Florida’s public university administrators are celebrating after the legislative session. Lawmakers restored funding they’d lost in the recent past. And, higher ed officials say, things like “preeminent” status for Florida State University and the University of Florida should help keep more Florida high-schoolers in state for college.
People who run Florida’s public universities are breathing a collective sigh of relief after the recent legislative session.
“We also really want to thank our legislators and the governor,” said Kathleen Daly, Florida State University assistant vice president for governmental relations. She said, after seven years of feeling repercussions from state budget deficits, the school is looking at a more than 8 percent increase in its base budget going into the next school year.
Last year alone, the legislature cut 300 million dollars from the 12-university system, but gave it back this year, as promised. Daly said, “The budget situation was a whole lot better this year. The preeminence legislation and other pieces of that bill were positive for the entire university system. We view this as a very successful legislative session as opposed to those in the past.”
Three-hundred-fifty-thousand students spend their college careers in the state university system. University System Chancellor Frank Brogan said, they should have an easier time finding jobs in their fields of study because of laws passed this session.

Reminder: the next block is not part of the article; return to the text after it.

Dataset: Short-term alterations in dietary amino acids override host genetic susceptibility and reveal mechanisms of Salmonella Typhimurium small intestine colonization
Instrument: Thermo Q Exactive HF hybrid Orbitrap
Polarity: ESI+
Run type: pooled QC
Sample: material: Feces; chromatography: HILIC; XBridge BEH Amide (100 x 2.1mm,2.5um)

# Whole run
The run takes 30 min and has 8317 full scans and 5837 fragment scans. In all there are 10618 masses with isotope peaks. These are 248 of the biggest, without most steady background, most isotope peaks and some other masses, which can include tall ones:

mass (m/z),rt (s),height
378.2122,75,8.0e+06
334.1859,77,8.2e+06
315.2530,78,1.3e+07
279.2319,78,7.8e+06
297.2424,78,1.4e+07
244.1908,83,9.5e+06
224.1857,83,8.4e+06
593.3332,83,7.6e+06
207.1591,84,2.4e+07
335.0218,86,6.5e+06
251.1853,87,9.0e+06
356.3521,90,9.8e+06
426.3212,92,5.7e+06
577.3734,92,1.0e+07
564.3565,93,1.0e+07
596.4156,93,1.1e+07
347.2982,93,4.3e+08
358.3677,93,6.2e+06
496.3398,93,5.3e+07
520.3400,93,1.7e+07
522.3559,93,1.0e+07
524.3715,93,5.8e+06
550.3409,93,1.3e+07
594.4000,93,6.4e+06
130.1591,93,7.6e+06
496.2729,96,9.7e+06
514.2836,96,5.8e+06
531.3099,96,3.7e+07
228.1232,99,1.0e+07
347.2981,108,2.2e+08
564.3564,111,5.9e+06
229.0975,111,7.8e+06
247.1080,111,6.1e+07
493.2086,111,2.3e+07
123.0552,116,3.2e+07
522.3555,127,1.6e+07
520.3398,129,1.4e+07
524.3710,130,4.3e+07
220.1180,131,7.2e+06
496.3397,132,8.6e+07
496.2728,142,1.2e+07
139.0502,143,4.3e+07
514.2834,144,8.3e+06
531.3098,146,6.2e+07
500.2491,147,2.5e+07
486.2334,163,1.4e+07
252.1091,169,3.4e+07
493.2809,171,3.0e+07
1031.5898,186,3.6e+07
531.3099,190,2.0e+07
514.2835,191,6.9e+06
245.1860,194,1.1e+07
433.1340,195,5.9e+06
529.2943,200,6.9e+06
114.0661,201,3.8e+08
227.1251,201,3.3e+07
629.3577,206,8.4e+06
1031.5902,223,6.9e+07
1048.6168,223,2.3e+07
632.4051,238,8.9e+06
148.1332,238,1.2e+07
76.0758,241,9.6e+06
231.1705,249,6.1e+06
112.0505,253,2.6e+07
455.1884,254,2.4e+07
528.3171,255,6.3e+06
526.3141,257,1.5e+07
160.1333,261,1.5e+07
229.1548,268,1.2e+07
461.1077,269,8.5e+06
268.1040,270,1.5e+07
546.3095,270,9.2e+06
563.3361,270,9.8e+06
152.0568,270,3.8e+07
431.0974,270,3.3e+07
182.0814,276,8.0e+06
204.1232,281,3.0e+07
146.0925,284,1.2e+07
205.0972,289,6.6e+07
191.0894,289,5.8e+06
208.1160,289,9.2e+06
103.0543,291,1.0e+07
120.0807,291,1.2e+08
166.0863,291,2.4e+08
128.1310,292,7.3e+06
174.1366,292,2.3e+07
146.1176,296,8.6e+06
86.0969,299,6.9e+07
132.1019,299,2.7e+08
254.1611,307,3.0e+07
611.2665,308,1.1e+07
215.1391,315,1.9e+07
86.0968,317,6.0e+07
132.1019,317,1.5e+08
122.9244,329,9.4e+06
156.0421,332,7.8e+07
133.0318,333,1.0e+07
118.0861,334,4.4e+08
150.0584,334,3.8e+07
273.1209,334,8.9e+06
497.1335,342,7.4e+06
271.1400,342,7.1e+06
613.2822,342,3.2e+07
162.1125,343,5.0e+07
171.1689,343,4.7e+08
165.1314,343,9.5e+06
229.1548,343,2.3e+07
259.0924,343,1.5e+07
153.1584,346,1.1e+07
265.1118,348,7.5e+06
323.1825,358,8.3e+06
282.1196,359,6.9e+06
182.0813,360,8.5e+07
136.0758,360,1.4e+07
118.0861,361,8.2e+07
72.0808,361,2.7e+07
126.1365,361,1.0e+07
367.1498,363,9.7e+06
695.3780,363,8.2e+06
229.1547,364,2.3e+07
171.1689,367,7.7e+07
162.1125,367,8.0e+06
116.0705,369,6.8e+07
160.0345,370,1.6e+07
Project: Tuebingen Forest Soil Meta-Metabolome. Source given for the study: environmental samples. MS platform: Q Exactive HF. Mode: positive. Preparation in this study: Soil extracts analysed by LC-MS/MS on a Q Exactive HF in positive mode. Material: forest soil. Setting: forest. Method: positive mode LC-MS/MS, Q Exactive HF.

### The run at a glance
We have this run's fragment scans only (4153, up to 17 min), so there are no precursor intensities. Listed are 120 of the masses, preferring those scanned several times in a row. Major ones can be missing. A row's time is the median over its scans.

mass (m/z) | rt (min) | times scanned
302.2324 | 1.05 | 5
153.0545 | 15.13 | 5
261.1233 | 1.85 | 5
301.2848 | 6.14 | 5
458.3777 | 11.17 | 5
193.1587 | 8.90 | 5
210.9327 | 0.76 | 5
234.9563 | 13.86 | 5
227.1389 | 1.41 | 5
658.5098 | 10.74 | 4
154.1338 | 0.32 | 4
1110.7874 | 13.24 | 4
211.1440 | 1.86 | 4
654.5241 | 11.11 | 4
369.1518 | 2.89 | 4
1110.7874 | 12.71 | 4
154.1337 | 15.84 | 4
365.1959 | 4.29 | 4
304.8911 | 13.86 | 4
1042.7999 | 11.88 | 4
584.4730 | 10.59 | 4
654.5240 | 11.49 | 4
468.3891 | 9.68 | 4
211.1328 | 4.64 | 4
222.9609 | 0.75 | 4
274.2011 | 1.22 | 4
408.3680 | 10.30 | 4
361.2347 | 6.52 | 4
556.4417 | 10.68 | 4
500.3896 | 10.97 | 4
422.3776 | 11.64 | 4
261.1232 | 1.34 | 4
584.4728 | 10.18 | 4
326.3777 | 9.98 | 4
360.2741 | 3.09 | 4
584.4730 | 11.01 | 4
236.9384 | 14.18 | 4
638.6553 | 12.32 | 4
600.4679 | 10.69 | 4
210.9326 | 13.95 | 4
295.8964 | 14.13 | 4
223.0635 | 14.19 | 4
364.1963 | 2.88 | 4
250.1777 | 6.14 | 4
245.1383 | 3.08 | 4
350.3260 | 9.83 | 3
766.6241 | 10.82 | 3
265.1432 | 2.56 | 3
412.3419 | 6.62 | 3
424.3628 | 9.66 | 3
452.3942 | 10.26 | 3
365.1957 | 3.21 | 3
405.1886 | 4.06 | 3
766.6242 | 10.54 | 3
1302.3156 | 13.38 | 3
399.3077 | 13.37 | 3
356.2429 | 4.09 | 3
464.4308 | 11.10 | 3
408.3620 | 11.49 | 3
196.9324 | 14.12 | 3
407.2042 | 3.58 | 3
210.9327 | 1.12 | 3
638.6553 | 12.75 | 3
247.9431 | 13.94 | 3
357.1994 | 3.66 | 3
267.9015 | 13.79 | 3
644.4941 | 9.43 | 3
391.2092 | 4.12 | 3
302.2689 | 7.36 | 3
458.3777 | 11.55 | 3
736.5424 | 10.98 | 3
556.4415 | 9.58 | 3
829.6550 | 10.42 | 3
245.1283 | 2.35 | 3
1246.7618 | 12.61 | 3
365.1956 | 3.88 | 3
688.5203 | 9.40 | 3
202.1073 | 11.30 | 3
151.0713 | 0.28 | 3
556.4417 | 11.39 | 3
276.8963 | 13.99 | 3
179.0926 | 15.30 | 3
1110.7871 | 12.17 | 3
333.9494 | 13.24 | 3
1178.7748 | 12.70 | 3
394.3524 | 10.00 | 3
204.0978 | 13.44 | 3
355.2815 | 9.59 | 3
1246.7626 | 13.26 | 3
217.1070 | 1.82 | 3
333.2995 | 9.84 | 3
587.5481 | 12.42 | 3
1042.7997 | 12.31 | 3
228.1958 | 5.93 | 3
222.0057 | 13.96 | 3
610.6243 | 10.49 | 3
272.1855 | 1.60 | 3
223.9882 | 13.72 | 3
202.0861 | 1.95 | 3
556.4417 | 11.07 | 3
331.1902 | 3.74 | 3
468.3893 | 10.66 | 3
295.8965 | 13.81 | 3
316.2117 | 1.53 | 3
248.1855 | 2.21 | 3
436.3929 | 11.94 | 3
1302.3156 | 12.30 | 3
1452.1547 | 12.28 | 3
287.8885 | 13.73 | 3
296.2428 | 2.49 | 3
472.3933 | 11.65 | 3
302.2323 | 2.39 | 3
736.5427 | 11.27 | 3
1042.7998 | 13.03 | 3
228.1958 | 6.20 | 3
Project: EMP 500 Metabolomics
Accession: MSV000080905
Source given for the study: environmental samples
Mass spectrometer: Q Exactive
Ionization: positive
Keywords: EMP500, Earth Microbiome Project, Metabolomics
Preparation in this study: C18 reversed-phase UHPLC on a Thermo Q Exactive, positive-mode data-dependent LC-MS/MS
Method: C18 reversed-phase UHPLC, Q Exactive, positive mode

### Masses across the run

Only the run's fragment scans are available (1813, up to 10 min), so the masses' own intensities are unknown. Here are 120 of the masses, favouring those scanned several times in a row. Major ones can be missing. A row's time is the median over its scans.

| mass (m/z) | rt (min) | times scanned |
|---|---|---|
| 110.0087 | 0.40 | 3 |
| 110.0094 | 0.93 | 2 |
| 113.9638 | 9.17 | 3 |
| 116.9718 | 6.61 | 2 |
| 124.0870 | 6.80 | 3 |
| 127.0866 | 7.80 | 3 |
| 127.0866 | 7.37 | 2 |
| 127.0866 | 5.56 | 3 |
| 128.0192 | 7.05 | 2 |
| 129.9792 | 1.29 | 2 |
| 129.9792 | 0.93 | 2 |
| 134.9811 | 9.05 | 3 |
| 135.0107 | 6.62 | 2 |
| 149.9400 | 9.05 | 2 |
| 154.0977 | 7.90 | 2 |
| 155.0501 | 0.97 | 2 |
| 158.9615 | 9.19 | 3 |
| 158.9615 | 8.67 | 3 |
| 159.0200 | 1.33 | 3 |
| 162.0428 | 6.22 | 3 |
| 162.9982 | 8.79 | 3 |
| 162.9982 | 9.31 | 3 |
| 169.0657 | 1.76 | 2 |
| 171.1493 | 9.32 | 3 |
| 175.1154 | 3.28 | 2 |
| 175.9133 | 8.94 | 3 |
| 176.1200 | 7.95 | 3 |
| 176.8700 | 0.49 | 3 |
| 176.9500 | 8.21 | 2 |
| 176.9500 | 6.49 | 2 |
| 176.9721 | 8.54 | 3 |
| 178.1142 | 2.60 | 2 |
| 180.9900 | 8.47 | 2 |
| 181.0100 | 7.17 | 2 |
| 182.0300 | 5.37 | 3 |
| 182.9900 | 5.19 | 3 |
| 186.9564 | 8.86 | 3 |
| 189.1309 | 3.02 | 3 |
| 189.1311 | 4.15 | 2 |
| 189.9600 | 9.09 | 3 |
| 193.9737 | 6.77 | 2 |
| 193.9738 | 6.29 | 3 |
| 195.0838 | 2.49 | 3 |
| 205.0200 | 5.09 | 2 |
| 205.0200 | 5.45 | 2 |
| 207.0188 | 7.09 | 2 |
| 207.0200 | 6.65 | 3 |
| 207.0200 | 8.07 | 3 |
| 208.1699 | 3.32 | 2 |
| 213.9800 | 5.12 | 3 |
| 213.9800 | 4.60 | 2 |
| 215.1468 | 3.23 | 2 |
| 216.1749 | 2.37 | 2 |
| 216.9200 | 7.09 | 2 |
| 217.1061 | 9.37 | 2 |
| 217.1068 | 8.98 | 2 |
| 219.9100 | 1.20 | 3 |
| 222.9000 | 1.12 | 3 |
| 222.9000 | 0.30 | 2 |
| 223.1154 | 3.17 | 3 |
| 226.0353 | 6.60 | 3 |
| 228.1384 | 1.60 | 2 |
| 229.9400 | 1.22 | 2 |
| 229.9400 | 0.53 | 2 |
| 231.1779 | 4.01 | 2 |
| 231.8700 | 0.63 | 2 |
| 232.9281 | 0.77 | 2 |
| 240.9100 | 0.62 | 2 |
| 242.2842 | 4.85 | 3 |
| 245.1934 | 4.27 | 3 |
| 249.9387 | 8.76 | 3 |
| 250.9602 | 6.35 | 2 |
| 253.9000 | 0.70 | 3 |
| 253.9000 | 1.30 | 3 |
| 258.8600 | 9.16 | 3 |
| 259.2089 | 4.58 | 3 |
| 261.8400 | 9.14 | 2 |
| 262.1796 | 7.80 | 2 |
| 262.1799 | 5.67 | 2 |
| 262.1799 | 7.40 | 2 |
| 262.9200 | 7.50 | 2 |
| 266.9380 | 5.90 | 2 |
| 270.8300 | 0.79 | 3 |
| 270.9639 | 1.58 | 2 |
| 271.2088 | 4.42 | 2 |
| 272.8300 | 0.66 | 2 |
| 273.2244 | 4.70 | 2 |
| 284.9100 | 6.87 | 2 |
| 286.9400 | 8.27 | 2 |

In April, at a signing ceremony for a sweeping education reform bill, Brogan said, “The dream that we all share that the governor enunciates so well about the creation of jobs, the bringing together of new business and industry, broadening our economic development portfolio, just became more of a reality than a dream.”
Since last year, a commission appointed by the university system Board of Governors has been studying which degrees are most in demand in the workforce. Based on their recommendations, the new law puts more state funding toward universities with the most graduates in technological fields.
And for UF and FSU, the two so called “preeminent” schools meeting certain academic criteria, the new law awards big money. Eric Barron is president of FSU, which is getting $15 million this year and more money over five years if it continues meeting goals.
Barron said, “A portion of the funds are going to be placed in a way to take our very high graduation-retention rates and make them even higher. That’s going to save taxpayers a significant amount of money. And the second thing is, we don’t want to just be highly ranked. We want our students to have good jobs.”
That means investing in career counseling and putting job skills training into the curriculum, he said. Preeminence also means smaller class sizes and offering new, innovative degree programs like one in creating non-fossil-fuel energy.
“We’ve put out an ad for 8-to-10 faculty members, and it is astounding, the number of applicants and the high quality of applicants. This is the perfect time to be hiring,” he said.
And while most universities did not achieve preeminent status this year, they may become eligible in the future. Chancellor Brogan says, this year’s new laws are like a rising tide lifting all boats, and the state as a whole will benefit.